US Supreme Court delays executions while it decides on lethal injections

Death row inmates in Oklahoma have brought case before the high court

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The US Supreme Court on Wednesday shelved three executions in the state of Oklahoma while it decides whether or not execution by lethal injection constitutes cruel and unusual punishment.

The delay comes just in time for Richard Glossip, who was scheduled to be killed on Thursday for his conviction in a murder-for-hire plot involving a former boss. Glossip is one of three death row inmates who brought the case questioning a drug used in lethal injections in Oklahoma.

The other two inmates who are temporarily being spared are John Grant, who was set to be executed on 19 February for his conviction of stabbing a correctional officer to death, and Benjamin Cole, who was to be killed on 5 March for the murder of his 9-month-old daughter.

The inmates have made their case around Oklahoma’s use of the drug midazolam, which is the first of three drugs given during a lethal injection and acts as a sedative. Opponents of midazolam use say it’s not powerful enough to prevent pain brought on by the second and third drugs in the cocktail.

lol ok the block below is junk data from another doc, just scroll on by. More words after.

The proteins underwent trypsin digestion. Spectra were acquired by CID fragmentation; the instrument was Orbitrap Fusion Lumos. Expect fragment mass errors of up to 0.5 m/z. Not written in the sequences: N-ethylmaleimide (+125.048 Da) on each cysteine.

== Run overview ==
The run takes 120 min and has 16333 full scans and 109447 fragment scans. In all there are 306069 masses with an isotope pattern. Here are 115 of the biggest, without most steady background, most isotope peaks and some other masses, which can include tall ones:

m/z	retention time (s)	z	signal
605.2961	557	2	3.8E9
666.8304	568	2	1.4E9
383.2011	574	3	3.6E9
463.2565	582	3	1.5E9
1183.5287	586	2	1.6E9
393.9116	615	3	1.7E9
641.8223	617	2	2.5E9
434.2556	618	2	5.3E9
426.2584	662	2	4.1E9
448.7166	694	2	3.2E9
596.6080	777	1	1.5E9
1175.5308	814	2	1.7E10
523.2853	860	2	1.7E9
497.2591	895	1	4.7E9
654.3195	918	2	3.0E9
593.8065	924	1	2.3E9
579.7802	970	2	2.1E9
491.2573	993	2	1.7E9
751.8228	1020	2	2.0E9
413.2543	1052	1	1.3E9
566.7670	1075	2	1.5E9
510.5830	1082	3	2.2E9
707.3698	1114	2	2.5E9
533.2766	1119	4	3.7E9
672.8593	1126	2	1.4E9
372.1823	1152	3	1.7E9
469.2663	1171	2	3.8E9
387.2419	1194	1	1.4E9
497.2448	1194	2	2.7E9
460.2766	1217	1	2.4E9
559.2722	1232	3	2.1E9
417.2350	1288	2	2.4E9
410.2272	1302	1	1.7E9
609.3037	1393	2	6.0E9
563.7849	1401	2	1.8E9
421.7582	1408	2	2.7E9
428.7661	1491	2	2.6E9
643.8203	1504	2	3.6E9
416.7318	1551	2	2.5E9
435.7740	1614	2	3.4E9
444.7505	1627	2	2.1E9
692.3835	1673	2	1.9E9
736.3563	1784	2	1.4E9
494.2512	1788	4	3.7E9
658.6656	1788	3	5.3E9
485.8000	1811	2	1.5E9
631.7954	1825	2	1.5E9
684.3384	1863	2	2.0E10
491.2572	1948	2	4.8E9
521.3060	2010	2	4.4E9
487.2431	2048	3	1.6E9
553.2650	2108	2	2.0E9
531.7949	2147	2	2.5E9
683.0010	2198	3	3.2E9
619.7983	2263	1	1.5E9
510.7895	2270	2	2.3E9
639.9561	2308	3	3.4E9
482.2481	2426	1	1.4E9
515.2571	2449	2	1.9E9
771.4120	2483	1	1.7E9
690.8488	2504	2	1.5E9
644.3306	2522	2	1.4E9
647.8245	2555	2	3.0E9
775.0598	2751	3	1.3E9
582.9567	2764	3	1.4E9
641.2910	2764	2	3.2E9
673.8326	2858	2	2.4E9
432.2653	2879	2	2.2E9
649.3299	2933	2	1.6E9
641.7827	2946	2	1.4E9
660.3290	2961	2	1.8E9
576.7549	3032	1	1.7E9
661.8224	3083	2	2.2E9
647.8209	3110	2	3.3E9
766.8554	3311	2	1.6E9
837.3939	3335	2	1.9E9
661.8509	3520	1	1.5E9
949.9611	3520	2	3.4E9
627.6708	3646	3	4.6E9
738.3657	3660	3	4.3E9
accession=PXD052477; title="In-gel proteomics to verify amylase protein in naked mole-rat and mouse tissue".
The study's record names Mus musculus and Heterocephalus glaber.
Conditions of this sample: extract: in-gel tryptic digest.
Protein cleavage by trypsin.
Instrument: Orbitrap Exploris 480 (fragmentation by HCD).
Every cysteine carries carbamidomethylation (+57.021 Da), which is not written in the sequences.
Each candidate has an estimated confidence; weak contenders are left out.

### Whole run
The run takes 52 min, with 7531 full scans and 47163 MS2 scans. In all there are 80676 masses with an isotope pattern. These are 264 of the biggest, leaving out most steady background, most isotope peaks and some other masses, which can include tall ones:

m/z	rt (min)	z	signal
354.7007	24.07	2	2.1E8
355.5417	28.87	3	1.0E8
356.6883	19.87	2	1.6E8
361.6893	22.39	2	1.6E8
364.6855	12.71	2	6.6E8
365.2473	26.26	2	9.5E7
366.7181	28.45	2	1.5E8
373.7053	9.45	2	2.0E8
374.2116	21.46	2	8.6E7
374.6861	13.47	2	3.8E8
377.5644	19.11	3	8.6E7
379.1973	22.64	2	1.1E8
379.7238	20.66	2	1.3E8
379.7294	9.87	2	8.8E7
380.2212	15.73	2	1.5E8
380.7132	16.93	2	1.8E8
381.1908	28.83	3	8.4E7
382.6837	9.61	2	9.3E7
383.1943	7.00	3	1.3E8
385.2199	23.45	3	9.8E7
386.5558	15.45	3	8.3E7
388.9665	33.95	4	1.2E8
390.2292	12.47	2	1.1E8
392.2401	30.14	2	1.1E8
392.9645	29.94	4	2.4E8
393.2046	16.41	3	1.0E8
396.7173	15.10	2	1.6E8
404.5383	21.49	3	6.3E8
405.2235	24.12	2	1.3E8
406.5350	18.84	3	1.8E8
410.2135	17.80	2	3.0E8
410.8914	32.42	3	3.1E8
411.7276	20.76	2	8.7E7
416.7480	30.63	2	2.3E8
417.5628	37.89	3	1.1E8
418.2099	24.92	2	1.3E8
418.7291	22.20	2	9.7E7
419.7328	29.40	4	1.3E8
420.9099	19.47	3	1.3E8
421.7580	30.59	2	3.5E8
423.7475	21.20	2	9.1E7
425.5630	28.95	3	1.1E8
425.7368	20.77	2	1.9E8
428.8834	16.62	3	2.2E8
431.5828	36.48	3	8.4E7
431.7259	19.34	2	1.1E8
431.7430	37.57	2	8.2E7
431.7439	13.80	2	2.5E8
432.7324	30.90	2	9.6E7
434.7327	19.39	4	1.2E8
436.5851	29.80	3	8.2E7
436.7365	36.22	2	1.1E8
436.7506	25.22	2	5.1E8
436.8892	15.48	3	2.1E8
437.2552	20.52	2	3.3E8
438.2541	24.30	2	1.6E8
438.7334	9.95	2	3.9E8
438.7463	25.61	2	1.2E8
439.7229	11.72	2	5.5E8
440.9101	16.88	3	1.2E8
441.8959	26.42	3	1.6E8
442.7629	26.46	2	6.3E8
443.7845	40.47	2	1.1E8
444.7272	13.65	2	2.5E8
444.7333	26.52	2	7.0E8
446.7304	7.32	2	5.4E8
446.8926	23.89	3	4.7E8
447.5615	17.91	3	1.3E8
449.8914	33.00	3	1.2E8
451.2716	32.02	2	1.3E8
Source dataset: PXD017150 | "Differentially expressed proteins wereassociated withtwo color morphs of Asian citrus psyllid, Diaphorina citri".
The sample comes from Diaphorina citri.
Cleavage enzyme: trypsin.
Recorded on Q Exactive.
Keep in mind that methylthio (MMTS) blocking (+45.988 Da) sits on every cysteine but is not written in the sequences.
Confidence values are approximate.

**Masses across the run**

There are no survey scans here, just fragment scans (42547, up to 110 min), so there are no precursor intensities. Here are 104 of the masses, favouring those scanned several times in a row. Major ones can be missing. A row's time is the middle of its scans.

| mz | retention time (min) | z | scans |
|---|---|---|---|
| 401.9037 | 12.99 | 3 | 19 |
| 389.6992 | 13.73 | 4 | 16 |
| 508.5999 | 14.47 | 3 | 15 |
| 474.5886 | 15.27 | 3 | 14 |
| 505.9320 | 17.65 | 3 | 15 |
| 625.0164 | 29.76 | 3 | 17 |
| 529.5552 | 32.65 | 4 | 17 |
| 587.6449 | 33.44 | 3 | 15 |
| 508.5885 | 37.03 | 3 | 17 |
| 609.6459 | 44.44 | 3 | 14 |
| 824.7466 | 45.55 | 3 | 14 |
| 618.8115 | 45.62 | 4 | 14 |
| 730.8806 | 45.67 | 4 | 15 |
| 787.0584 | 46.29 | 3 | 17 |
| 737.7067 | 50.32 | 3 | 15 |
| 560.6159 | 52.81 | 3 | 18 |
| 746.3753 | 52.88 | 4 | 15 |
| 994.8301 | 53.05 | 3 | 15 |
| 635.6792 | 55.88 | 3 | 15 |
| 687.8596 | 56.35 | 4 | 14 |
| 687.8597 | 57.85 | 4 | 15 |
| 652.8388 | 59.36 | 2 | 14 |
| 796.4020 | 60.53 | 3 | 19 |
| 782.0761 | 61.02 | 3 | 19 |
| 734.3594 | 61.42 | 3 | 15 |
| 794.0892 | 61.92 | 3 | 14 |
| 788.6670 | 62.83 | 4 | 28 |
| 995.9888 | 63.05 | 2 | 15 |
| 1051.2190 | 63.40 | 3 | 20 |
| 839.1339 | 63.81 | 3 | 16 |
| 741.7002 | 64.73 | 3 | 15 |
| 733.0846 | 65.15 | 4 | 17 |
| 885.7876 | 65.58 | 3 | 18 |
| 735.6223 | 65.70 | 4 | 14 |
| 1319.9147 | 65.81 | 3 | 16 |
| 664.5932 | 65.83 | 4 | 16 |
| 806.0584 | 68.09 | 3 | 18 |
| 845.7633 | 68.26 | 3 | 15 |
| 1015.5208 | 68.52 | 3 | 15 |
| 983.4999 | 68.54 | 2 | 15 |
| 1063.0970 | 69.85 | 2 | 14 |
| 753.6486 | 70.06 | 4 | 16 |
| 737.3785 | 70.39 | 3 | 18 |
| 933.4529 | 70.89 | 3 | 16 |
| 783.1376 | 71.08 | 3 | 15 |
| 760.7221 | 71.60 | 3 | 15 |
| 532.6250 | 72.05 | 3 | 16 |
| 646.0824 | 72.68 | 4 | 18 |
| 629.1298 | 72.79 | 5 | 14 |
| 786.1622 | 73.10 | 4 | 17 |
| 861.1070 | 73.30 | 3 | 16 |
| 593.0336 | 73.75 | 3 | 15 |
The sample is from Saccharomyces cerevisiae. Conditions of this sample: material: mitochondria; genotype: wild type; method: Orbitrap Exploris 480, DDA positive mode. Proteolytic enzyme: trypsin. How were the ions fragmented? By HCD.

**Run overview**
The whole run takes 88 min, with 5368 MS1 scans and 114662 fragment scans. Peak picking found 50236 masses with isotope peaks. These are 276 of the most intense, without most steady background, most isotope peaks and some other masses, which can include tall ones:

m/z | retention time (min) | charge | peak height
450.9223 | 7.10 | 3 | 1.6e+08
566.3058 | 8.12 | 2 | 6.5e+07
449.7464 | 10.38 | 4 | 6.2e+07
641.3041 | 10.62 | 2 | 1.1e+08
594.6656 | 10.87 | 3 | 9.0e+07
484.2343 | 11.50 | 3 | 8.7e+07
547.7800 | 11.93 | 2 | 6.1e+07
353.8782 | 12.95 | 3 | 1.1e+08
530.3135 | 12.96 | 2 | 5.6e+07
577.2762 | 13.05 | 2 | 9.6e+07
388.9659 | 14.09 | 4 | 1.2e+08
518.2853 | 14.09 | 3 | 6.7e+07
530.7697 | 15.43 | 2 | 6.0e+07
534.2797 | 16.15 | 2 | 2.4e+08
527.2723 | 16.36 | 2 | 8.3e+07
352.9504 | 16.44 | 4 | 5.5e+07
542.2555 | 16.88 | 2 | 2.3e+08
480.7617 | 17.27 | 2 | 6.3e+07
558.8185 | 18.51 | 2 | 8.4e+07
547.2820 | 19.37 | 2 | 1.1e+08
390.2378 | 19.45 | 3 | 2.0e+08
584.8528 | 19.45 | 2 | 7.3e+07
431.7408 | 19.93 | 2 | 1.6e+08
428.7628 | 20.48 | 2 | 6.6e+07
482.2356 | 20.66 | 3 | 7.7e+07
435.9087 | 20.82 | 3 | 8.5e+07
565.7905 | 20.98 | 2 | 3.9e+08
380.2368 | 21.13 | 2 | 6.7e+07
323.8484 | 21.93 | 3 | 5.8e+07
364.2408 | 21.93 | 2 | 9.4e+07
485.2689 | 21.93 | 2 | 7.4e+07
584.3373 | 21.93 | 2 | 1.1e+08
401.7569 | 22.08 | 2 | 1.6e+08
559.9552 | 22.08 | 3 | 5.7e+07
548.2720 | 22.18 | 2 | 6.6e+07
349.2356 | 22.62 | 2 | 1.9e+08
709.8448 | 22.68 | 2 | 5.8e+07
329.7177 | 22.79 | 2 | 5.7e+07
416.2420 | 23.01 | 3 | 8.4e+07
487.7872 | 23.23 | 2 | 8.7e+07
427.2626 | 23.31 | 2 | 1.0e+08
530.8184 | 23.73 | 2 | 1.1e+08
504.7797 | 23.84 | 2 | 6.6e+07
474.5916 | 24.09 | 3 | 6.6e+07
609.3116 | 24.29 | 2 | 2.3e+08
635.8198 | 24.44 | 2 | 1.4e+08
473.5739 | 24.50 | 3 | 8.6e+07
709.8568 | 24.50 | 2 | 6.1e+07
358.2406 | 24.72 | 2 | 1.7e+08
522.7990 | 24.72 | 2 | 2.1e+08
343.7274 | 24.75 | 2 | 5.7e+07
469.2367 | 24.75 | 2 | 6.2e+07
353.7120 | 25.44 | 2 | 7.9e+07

Oklahoma has been in the spotlight of the lethal injection debate after the state botched an execution in April 2014. Clayton Lockett was alive for 43 minutes after his injection was administered, often writing in pain. An investigation found the problem was in the placement of the IV, not in the drugs used.

Still, the Supreme Court is in a position to rule on the constitutionality of lethal injections. On two previous occasions it has ruled in favour of the injections. The possibility of a ruling that would ban lethal injections has prompted one state to consider the use of a firing squad as an alternative form of execution.

The Supreme Court is slated to take up the Oklahoma case at some point this summer.


Follow Payton Guion on Twitter @PaytonGuion.